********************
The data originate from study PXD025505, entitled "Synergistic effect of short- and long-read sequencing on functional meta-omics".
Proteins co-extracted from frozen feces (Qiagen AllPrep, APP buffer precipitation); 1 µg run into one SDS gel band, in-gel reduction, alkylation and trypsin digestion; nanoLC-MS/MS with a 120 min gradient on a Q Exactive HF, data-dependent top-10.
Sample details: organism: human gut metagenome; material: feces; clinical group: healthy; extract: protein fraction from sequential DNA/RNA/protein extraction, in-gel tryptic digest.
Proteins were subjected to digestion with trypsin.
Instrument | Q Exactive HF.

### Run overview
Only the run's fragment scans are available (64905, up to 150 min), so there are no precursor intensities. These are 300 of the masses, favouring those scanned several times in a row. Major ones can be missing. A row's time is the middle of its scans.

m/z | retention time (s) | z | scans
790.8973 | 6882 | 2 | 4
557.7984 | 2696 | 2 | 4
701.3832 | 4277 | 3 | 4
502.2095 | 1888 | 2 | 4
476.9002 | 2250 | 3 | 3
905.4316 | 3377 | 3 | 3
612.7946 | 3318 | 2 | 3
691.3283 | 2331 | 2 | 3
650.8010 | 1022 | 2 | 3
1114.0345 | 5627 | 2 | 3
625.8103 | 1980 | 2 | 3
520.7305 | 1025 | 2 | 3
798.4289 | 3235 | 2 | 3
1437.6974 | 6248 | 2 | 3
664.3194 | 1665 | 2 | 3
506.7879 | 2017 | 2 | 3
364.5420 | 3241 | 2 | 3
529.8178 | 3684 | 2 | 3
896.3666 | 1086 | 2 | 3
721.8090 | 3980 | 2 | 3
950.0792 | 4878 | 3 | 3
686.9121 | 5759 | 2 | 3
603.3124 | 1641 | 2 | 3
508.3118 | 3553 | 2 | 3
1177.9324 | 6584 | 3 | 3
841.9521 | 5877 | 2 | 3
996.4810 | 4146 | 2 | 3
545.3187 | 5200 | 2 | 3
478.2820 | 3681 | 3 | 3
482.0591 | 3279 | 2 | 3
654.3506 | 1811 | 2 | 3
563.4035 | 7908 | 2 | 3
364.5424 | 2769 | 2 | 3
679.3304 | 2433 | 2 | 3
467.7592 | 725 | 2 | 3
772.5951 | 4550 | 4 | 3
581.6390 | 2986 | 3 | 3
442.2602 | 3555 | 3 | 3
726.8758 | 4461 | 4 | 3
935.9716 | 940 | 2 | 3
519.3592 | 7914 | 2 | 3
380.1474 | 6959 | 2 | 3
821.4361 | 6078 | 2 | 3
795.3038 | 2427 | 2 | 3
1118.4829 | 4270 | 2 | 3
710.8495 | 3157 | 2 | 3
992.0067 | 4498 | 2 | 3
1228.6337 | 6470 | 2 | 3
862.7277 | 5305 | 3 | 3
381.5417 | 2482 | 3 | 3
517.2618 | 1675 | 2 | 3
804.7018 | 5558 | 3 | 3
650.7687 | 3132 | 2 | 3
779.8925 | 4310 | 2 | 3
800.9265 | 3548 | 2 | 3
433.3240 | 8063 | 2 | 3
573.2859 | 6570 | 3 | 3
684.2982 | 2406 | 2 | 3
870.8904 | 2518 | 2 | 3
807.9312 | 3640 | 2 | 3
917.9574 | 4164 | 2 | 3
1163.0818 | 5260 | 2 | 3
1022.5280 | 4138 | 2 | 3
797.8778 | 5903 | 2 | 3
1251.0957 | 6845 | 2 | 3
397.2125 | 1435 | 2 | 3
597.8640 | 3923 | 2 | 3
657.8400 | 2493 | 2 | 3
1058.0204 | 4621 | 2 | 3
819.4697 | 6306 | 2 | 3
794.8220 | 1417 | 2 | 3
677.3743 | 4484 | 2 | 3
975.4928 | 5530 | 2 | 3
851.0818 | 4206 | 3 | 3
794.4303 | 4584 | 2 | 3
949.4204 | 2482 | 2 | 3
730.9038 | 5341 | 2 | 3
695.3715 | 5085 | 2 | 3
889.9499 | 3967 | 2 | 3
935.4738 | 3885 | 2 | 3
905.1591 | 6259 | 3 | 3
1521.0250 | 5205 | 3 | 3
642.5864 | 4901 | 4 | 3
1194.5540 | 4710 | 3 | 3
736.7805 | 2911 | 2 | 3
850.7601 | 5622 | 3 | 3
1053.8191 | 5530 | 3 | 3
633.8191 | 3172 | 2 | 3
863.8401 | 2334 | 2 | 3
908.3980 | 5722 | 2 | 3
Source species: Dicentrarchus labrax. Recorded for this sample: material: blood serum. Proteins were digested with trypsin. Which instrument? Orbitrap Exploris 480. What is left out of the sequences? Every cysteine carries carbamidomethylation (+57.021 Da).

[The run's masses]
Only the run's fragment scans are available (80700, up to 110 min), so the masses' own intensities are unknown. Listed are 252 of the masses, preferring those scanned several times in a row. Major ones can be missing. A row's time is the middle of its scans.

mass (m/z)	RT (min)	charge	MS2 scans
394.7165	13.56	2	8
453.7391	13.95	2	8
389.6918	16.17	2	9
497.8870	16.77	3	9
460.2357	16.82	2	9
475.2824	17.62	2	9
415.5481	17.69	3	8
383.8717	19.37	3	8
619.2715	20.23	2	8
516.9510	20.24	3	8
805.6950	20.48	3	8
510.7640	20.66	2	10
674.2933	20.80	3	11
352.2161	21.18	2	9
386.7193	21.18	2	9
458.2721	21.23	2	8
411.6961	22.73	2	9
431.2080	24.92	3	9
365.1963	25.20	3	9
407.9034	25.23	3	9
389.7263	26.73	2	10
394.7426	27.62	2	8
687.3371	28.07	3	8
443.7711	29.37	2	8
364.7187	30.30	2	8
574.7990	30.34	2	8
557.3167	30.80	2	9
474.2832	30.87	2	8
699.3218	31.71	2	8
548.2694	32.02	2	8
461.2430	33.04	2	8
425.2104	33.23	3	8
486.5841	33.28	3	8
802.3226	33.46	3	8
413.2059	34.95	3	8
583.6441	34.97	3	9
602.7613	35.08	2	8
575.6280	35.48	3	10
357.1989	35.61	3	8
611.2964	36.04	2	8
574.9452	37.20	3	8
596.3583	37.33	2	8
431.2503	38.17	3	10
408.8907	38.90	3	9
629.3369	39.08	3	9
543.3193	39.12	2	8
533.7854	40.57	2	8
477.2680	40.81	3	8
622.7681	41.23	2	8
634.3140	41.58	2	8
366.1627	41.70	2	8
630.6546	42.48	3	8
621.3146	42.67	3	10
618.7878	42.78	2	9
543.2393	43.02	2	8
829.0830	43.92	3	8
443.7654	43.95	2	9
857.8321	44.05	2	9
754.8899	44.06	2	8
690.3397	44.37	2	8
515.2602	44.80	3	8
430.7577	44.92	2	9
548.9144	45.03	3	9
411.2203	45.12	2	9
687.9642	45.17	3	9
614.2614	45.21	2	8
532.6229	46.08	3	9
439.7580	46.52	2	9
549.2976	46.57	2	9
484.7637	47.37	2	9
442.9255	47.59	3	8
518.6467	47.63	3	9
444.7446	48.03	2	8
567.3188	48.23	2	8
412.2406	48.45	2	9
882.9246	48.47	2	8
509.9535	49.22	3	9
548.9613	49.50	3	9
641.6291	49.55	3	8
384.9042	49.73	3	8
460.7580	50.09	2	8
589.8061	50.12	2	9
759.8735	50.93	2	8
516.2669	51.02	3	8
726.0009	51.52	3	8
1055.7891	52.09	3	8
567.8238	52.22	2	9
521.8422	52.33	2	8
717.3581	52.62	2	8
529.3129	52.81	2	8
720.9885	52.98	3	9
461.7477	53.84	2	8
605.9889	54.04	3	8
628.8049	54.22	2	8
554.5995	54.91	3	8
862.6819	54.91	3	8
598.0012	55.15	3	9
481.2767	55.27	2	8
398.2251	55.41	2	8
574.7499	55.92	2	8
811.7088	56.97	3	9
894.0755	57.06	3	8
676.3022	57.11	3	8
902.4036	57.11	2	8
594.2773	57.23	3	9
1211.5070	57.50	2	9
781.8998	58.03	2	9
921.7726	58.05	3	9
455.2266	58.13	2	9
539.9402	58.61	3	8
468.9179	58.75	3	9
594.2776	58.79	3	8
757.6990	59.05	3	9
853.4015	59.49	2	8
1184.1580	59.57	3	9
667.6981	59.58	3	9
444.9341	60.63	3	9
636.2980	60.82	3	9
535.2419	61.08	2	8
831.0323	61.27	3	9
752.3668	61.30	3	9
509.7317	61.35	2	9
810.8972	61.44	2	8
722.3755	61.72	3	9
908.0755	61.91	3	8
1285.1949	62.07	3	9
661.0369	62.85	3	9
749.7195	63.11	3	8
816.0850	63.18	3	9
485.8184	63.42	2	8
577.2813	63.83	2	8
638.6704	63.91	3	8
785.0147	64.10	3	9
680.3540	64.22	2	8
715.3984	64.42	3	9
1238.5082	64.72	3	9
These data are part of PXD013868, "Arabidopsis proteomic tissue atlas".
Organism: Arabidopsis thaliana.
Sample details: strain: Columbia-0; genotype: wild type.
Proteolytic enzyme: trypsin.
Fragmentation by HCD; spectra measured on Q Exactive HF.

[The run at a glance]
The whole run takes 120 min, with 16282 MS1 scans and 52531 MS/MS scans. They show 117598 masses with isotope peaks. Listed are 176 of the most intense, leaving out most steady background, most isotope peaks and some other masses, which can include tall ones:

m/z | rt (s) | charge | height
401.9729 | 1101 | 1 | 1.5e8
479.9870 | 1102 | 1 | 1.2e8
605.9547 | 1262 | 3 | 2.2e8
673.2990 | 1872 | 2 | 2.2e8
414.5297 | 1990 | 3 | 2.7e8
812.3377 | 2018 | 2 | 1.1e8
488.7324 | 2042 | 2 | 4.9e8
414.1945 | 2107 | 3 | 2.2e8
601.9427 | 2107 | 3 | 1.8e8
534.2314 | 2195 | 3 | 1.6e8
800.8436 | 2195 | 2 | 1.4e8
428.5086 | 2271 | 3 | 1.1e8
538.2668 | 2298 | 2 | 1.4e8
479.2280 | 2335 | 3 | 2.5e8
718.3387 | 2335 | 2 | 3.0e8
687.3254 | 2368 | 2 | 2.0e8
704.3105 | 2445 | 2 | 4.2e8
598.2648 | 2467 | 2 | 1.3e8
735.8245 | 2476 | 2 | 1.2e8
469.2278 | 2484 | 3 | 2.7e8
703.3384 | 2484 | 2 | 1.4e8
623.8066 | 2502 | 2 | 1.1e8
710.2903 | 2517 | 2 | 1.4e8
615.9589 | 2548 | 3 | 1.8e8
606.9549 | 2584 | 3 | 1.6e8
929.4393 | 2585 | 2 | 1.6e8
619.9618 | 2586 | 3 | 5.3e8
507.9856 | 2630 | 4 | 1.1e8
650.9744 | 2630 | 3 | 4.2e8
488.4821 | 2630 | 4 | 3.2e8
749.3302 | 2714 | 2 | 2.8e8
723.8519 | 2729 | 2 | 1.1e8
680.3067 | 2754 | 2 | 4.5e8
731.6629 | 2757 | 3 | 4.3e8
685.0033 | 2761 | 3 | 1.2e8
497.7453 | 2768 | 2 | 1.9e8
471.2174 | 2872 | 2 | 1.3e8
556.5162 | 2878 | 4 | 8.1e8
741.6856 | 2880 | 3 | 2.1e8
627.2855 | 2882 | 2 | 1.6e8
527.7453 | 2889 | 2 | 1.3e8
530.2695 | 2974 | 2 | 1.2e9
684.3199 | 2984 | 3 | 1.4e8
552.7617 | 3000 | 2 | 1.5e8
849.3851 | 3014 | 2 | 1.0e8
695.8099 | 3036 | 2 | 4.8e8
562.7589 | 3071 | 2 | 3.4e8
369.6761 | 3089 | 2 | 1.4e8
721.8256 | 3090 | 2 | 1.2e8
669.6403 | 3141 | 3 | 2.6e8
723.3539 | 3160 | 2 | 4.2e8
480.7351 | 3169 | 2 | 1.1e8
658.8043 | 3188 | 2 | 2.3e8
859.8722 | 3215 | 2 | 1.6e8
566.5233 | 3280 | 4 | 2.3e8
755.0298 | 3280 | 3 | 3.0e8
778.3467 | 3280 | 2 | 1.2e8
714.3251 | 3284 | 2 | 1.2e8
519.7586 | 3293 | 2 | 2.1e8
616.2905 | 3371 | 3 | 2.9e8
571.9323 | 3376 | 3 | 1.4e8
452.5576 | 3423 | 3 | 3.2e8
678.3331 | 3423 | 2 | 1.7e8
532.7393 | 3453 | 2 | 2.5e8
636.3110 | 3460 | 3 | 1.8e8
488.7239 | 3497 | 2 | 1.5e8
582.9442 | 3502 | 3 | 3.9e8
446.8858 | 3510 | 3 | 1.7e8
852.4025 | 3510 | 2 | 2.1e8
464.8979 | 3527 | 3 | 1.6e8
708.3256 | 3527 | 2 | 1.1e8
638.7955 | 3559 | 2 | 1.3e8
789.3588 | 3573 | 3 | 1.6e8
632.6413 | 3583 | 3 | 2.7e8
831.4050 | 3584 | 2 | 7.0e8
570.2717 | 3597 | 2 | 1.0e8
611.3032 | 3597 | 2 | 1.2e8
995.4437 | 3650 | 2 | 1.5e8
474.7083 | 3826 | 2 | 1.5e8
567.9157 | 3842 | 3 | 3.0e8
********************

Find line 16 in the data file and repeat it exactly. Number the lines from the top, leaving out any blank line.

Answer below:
691.3283 | 2331 | 2 | 3